When puppies are young, their teeth are white and beautiful. With proper dental hygiene and regular veterinary dental care, regular maintenance can help to make sure that your pet does not suffer infection, pain and disease.
During your pet’s 6 month or yearly physical exam, your vet will check its teeth. The vet can do a cursory. This is not a full dental exam and cannot always find pockets of infection between teeth and gums.
By starting early with home dental care and regular dental maintenance by your vet, your dog can live a healthier, more comfortable, longer life with beautiful, healthy gums and teeth.
You can do your part to keep your pet’s mouth healthy by brushing the canines and incisors with a brush and pet toothpaste, premolars can be maintained by brushing and providing dental care specific diet and dental chews. The molars at the back are best kept healthy with the aid of dental biscuits. The added advantage of dental chews, biscuits and dental beneficial diet are promotion of healthy gums, keeping the build-up of tartar to a minimum and freshened breath.
Things to look out for
If your pet has damaged teeth that need to be removed, it must be done. Such damage can mean further infection later.
Most dogs don’t have serious problems after tooth extractions. They can usually continue to chew with the remaining teeth. Even in the case of a dog that has no teeth, it is still not a problem. Dogs can eat quickly and do little chewing in the process. But it is better to avoid the expense and the pain your dog might experience, by practicing good oral hygiene at home and having a proper dental exam regularly.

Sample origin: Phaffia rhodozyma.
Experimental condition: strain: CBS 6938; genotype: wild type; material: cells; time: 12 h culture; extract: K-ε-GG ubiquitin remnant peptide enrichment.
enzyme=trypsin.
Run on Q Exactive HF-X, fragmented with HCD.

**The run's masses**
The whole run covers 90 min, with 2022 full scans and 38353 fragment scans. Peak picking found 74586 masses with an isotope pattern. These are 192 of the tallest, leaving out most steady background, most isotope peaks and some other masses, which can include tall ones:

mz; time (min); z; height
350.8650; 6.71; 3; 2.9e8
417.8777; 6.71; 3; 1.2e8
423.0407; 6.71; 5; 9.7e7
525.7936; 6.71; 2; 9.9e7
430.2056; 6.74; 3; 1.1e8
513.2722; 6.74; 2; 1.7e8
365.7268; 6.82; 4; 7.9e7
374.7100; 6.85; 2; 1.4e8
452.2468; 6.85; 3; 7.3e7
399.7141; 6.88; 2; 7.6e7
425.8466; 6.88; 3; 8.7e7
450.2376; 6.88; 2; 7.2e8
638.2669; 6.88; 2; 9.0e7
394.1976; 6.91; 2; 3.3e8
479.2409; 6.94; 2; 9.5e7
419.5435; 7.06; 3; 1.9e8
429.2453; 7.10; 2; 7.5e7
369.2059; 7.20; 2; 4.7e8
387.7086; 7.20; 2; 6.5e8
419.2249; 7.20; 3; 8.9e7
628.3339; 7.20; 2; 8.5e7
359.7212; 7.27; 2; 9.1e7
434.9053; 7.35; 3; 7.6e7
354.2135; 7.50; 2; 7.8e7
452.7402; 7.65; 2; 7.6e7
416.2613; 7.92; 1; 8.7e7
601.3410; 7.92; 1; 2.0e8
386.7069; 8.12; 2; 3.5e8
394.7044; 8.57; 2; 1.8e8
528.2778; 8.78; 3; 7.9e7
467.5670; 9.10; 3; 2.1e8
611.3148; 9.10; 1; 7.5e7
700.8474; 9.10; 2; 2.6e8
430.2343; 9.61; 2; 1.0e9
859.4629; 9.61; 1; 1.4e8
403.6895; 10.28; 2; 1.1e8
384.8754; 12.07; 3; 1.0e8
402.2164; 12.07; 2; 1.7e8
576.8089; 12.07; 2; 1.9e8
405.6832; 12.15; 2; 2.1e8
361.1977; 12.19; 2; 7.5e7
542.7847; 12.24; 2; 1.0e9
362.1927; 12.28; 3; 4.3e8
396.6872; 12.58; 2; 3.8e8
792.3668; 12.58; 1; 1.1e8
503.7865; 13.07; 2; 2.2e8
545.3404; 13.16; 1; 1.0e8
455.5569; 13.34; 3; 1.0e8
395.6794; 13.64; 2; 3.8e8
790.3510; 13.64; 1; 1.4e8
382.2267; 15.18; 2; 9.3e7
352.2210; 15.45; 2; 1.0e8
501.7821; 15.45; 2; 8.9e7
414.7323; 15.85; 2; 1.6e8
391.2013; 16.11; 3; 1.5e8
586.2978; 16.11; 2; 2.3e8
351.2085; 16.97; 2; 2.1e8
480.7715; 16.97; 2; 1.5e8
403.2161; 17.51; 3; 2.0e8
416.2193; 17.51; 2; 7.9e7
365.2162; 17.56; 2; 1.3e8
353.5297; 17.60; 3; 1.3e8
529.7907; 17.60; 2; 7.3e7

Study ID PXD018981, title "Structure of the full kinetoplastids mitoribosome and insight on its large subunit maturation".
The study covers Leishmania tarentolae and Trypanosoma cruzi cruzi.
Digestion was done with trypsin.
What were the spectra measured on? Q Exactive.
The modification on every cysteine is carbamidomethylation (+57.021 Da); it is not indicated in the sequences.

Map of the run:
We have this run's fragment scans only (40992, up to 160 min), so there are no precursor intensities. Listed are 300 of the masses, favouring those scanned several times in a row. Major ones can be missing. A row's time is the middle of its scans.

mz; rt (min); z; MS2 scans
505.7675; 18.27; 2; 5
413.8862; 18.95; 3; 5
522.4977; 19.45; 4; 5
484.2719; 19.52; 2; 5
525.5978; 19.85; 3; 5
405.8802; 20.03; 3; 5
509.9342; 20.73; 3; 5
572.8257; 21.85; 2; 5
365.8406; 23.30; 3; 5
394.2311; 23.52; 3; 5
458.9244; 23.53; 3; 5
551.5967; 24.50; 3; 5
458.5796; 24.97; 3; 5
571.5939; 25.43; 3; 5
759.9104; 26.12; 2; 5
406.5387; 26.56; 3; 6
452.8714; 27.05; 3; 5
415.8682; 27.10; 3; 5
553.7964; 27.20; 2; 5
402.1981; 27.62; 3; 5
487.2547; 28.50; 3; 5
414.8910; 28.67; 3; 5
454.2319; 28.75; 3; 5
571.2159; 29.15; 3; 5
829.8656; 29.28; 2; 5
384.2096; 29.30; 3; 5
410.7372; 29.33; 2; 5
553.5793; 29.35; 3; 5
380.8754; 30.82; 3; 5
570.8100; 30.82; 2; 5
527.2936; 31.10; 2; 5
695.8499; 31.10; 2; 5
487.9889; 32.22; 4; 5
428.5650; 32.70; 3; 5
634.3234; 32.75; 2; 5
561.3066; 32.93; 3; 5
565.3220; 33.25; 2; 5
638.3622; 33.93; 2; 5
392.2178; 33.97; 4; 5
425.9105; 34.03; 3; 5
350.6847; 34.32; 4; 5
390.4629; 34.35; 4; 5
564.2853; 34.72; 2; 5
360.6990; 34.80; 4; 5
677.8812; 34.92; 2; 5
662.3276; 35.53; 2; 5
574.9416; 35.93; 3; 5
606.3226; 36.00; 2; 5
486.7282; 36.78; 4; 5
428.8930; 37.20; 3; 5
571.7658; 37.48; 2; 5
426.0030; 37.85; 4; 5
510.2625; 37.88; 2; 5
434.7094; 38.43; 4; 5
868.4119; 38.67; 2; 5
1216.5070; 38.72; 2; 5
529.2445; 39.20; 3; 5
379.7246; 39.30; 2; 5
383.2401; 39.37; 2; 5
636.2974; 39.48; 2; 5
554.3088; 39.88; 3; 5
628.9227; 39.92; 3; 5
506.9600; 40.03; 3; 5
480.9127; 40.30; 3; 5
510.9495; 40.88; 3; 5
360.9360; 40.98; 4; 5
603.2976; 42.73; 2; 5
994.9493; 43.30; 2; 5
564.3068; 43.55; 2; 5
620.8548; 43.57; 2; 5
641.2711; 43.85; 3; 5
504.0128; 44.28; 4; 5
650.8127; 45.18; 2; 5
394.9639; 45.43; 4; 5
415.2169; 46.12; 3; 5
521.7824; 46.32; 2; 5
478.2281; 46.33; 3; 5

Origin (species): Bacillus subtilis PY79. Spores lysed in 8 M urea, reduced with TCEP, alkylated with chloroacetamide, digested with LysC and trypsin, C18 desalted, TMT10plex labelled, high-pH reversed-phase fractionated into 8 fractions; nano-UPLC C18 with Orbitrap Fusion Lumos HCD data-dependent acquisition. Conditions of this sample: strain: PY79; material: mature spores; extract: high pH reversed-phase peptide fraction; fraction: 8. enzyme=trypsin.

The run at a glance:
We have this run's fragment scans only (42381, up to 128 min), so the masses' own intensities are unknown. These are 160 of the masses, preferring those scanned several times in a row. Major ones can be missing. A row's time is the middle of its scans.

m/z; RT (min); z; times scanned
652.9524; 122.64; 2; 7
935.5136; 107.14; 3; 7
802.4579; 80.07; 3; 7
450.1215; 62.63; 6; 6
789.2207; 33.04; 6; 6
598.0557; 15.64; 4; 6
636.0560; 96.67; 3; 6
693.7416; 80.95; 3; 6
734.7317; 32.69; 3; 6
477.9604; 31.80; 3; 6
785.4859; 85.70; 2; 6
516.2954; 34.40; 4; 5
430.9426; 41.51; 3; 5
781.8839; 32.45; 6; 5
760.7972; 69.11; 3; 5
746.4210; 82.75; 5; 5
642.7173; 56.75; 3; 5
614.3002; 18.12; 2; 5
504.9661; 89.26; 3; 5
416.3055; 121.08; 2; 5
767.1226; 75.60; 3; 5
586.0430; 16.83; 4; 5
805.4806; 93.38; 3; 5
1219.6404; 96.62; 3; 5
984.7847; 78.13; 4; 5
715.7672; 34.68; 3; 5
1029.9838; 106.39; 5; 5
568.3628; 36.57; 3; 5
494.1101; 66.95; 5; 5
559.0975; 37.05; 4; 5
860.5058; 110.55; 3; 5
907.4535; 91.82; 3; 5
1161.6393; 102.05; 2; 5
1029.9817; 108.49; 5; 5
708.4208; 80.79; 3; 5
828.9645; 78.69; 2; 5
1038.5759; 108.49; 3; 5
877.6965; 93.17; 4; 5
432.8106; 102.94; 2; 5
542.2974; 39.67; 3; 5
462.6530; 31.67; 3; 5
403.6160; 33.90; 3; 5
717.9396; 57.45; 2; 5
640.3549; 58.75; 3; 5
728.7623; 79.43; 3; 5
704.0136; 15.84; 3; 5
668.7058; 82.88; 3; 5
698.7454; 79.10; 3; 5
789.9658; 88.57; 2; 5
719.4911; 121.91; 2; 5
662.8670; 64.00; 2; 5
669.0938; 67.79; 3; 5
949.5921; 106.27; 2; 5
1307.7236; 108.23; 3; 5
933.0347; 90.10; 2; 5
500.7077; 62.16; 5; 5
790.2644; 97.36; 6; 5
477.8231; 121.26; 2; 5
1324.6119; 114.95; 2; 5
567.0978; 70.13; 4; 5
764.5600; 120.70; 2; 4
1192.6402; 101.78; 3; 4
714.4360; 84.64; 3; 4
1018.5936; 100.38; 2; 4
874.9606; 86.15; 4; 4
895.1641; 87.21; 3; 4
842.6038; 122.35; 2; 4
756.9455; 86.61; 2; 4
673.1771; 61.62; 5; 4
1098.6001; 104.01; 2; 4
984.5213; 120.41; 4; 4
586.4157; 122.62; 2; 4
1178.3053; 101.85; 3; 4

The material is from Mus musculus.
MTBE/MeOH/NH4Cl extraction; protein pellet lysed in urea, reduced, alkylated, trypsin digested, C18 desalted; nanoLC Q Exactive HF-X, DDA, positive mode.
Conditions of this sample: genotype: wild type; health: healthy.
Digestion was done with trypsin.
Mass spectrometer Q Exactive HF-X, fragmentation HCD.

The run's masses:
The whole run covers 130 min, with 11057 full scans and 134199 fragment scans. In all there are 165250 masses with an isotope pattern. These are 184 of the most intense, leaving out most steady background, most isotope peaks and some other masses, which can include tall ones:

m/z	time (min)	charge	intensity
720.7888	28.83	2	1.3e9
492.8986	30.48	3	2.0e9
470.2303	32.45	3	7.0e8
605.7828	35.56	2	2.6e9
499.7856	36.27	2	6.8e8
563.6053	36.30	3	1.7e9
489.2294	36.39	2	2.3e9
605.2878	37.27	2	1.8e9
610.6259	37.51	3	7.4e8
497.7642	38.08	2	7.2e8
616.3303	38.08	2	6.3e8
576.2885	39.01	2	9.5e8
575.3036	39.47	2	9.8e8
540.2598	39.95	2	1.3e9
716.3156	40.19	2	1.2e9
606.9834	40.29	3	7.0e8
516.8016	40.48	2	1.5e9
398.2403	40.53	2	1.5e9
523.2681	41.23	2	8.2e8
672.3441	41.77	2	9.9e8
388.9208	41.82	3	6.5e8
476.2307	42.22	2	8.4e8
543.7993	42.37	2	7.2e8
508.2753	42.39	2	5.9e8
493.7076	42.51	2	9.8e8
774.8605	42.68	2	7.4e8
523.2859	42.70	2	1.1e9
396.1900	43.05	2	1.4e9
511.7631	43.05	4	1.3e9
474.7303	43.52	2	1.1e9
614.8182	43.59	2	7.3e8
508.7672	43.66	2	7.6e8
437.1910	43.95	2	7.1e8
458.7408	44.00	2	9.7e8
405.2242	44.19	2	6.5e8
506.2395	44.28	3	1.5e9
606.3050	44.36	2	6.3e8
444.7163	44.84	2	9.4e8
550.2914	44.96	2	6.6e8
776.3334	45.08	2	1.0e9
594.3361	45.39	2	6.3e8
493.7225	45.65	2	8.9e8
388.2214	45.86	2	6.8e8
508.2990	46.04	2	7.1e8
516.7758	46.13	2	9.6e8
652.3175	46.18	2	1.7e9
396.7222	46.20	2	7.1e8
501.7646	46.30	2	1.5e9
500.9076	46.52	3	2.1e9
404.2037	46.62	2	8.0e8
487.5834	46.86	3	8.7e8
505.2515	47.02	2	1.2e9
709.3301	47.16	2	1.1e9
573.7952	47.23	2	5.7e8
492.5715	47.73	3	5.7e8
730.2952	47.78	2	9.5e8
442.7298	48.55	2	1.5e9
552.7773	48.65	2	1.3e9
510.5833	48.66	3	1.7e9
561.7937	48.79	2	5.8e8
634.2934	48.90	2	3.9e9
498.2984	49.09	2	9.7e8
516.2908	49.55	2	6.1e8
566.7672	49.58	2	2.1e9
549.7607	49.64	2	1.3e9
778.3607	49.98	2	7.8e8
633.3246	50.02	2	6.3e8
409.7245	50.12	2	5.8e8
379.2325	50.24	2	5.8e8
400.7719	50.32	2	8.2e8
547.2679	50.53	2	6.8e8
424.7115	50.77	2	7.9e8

Signs you can look for of dental disease in your dog are; bad breath, red or inflamed gums, swelling under the eye which could mean an abscess, pawing around the mouth, excessive drooling, bleeding or lumps in the gums, yellowing or darkening in color of teeth from plaque or tartar build-up or both and loss of appetite
Tartar and Plaque
Tartar on human teeth poses the same risk as it does to your dog’s teeth. Harmful bacteria begins to grow, causing dental problems like gum disease and gingivitis in dogs, gingivitis, periodontal disease, abscesses, or lost teeth, and bad dog breath.
As tartar builds along the gum line, it pushes gums away from teeth, exposing the roots, no longer covered by enamel, causing pain and discomfort. Harmful bacteria, does not only stay in the mouth but can go into the bloodstream, making it’s way to the organs, which can cause serious health problems. Prevent issues with dog tooth and mouth hygiene products: https://amzn.to/2ryuBJH
To eliminate dental plaque, brush your dog’s teeth on a daily or weekly basis. Give your dog dental treats to chew on, quality chews that help scrape off soft plaque deposits on dog teeth. Vets also offer professional cleaning and scaling for your dog’s teeth.
One of the key benefits to keeping your dog chewing is the maintenance of good dental hygiene.
Plaque naturally builds up on teeth over time, which, if not removed, hardens and forms tartar. This increases the risk of periodontal and gum disease. At this stage, your dog’s teeth will have yellowed and may be coming loose, and his breath won’t be smelling too fresh, to put it mildly. It is also possible at this stage for bacteria to enter the bloodstream and damage the dog’s organs. All very nasty, but also very avoidable.
The good news is that the act of chewing helps prevent this chain of events by scraping the tooth surfaces clean, preventing the build-up of plaque in the first place.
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Any more tips and tricks for keeping your dogs teeth clean? Please comment below.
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